Fears that Galway City Council, community groups, and local residents will not be running the new community centres at Cappagh Park and Ballinfoile have led to a call for a protest to take place outside City Hall ahead of this afternoon's council meeting.
The first city council meeting of the year takes place today, where discussion and a vote on proposals regarding the new centres are to be held. A report on the centres is to be issued to councillors, however Independent councillor Catherine Connolly says the report contains City Hall chief executive Brendan McGrath's intention to seek tenders for the operation of the centres.
Cllr Connolly regards this as "privatisation by stealth" and "at odds with the announcement towards the end of last year" that the Government had sanctioned the recruitment of local government staff to enable the council to run community centres.
These fears have led the People Before Profit Alliance to call for a 'Stop The Privatisation Of Our Community Centres' protest outside City Hall at 3pm, ahead of today's meeting and vote.
While the report does not prohibit City Hall or community groups from applying, or being accepted, to run the centres, both Cllr Connolly and the PBPA are concerned that the content of the report "indicates a private for profit entity would most likely succeed in winning the tender"; more particularly so if the operation of both centres is "offered as one unit as seems to be the case".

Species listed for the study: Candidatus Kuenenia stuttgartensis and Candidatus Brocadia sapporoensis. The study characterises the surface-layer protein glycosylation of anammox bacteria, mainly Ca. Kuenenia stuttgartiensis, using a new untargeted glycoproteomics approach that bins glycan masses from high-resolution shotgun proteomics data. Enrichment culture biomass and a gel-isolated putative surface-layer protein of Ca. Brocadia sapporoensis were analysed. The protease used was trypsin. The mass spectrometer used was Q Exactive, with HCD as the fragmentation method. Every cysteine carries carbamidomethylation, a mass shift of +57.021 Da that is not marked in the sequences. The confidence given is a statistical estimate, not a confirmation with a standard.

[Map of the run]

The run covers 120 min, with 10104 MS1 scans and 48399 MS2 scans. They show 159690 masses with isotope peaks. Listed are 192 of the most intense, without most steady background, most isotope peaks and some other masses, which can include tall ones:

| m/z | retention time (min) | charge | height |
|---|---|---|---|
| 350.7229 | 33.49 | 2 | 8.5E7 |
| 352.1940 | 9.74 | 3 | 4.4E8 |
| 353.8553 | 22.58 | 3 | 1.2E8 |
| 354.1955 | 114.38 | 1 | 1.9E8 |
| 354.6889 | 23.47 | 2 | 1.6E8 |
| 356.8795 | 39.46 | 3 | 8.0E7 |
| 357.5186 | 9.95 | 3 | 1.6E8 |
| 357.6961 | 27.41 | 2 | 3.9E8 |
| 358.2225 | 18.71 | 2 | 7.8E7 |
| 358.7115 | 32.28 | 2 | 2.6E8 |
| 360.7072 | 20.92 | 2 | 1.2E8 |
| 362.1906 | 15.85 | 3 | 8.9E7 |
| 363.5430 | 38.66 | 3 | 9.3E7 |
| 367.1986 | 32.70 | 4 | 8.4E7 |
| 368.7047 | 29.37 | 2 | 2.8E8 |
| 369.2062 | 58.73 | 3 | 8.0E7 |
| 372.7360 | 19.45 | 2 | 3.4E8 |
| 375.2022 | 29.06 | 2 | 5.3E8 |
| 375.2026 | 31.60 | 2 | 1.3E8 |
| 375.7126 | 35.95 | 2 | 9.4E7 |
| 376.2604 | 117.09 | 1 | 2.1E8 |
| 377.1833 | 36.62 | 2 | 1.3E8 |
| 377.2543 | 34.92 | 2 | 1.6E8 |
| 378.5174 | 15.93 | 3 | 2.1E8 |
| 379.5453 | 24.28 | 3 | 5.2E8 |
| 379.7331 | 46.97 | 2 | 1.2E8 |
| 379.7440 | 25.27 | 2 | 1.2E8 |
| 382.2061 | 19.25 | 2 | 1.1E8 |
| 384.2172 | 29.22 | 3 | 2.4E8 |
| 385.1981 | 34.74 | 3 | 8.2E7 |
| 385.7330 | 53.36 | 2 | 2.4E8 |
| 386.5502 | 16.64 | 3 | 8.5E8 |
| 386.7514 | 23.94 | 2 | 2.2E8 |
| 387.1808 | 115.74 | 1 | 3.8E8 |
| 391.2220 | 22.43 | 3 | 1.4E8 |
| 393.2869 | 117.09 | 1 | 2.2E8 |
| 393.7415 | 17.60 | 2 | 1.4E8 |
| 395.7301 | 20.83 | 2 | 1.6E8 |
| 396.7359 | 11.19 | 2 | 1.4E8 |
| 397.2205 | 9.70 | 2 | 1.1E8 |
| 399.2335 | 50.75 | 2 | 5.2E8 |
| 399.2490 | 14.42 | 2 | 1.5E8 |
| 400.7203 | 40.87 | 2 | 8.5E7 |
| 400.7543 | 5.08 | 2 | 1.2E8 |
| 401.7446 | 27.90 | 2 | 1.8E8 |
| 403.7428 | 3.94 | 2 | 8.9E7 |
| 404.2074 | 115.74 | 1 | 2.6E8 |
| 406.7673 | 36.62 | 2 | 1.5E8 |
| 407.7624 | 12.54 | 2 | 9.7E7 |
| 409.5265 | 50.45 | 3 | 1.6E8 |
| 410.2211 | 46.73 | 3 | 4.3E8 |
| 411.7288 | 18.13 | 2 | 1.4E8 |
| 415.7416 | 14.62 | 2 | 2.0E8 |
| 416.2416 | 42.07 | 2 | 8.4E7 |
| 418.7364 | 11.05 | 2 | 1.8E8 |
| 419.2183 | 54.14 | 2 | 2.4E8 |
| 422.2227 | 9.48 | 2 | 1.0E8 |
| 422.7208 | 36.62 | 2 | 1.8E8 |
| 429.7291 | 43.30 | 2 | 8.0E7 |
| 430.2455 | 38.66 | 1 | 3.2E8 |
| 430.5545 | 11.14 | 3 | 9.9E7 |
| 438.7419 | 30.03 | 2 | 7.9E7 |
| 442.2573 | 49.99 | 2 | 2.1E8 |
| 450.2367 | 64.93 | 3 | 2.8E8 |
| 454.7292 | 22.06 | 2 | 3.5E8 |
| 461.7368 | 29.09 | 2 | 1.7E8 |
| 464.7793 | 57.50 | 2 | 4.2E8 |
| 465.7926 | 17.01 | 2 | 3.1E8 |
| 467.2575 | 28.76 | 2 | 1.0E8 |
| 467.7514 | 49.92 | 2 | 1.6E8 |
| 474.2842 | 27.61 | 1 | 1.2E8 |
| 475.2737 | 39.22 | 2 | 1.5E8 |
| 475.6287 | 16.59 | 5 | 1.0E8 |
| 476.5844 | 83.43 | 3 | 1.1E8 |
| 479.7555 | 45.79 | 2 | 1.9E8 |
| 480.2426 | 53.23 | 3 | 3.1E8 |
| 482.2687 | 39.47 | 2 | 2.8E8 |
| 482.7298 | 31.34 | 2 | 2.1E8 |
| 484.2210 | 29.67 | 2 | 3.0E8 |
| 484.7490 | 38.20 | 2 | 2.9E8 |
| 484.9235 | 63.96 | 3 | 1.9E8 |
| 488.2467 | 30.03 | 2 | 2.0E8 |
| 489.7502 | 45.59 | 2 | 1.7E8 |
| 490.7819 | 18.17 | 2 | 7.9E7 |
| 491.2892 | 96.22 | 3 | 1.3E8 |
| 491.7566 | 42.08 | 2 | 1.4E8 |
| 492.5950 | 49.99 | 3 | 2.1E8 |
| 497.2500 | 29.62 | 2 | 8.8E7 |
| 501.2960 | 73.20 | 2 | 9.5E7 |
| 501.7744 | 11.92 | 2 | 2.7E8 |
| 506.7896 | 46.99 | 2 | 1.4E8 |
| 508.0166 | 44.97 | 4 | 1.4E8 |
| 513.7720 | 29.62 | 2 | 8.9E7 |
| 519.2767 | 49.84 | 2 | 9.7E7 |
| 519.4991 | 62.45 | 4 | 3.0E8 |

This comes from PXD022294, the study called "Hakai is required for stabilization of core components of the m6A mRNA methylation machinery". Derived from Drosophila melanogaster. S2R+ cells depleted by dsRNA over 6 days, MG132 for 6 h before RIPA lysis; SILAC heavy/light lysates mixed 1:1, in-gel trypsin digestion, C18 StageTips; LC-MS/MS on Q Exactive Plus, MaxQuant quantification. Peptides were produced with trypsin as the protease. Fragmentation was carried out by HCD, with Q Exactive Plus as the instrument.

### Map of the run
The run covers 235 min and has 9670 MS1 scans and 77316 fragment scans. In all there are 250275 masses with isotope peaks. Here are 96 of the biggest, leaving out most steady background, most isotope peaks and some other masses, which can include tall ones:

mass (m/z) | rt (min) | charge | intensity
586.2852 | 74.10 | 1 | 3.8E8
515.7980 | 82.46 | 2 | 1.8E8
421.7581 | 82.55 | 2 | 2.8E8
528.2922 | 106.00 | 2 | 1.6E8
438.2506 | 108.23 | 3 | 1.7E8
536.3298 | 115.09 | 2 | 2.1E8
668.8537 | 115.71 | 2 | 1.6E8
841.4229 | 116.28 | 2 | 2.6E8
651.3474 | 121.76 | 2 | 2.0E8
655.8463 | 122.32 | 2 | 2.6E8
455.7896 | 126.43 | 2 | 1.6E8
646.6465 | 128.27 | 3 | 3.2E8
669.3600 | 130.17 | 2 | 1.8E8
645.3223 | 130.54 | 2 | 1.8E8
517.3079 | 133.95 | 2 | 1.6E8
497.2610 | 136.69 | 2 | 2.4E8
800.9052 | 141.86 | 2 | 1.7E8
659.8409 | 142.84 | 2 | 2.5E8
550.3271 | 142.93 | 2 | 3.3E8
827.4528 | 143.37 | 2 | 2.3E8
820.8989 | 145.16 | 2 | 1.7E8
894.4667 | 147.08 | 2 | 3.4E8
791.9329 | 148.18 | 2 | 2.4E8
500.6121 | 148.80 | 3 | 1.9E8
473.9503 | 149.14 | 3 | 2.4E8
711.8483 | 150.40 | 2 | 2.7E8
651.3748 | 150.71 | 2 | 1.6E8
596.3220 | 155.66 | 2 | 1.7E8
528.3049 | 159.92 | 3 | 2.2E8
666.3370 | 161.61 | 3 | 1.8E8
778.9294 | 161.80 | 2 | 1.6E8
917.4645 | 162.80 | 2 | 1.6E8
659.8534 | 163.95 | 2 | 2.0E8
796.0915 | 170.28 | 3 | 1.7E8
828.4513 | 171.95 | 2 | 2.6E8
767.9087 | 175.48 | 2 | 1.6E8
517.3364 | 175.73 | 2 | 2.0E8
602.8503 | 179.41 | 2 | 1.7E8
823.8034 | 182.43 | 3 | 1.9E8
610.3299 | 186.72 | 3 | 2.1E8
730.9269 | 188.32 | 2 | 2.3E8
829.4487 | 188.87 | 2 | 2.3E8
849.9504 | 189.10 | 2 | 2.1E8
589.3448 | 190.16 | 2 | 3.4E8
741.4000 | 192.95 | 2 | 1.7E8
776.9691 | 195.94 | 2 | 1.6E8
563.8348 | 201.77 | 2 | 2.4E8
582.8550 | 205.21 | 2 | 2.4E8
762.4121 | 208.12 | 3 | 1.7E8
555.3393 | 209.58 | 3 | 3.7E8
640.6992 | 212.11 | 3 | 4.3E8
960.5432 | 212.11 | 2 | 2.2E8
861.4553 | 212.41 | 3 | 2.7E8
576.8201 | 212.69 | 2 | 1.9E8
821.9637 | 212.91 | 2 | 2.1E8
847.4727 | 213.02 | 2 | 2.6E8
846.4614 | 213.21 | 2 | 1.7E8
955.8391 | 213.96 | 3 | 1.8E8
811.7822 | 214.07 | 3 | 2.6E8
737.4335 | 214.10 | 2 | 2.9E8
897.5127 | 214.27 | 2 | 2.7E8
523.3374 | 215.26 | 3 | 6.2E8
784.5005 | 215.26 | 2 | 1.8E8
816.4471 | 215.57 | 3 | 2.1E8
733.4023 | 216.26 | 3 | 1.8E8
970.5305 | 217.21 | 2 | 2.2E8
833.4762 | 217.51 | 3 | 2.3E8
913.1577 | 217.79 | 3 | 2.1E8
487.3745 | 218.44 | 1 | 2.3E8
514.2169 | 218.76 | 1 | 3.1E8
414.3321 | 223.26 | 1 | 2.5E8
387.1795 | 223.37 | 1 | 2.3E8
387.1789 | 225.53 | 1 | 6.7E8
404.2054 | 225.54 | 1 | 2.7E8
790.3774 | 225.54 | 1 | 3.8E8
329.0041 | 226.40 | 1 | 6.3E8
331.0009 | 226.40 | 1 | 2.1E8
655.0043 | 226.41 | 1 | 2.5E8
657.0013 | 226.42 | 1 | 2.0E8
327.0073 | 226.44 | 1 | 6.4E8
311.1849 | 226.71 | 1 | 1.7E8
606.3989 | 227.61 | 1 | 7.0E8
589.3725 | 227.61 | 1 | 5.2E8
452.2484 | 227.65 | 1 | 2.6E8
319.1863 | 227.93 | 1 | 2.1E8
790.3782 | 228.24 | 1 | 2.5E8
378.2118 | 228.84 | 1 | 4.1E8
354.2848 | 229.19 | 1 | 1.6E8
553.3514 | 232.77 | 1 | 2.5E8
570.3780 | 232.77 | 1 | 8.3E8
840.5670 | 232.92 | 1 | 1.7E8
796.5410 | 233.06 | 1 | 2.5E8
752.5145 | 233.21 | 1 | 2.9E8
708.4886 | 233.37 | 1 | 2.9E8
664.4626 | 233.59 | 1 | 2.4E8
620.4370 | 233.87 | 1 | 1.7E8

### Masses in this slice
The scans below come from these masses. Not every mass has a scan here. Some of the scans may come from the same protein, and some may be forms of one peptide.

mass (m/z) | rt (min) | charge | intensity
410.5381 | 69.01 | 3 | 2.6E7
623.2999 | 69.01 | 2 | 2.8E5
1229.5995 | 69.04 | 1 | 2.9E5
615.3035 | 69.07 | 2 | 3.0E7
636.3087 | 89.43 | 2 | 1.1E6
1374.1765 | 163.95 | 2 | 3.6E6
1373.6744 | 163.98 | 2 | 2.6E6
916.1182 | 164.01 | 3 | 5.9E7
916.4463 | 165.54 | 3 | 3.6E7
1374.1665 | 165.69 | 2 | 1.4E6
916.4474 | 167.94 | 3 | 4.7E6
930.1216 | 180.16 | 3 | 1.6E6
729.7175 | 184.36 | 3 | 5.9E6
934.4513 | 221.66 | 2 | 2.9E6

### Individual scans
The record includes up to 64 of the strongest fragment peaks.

Cllr Connolly fears this would "immediately exclude any community group" from succeeding as no group would be "interested in running a community centre outside of its area". Dette McLaughlin of the PBPA said: ""If the community centres are transferred out of council control they will lose staff and obviously funding.The private sector will not run the centres in the interest of the local people but for their own profit margins."
December saw two protests regarding the future running of the centres, but Ms McLaughlin says "wider public opposition" is needed.
"We must tell Galway City Council to work in partnership with the communities of Knocknacarra and Ballinfoyle to operate the community centres by the people for the people," she says. "We want centres that can be well used by members of the public and all of our different user groups. They should be a place to allow our residents somewhere to exercise and socialise, to keep our children off the streets, and prevent isolation of adults."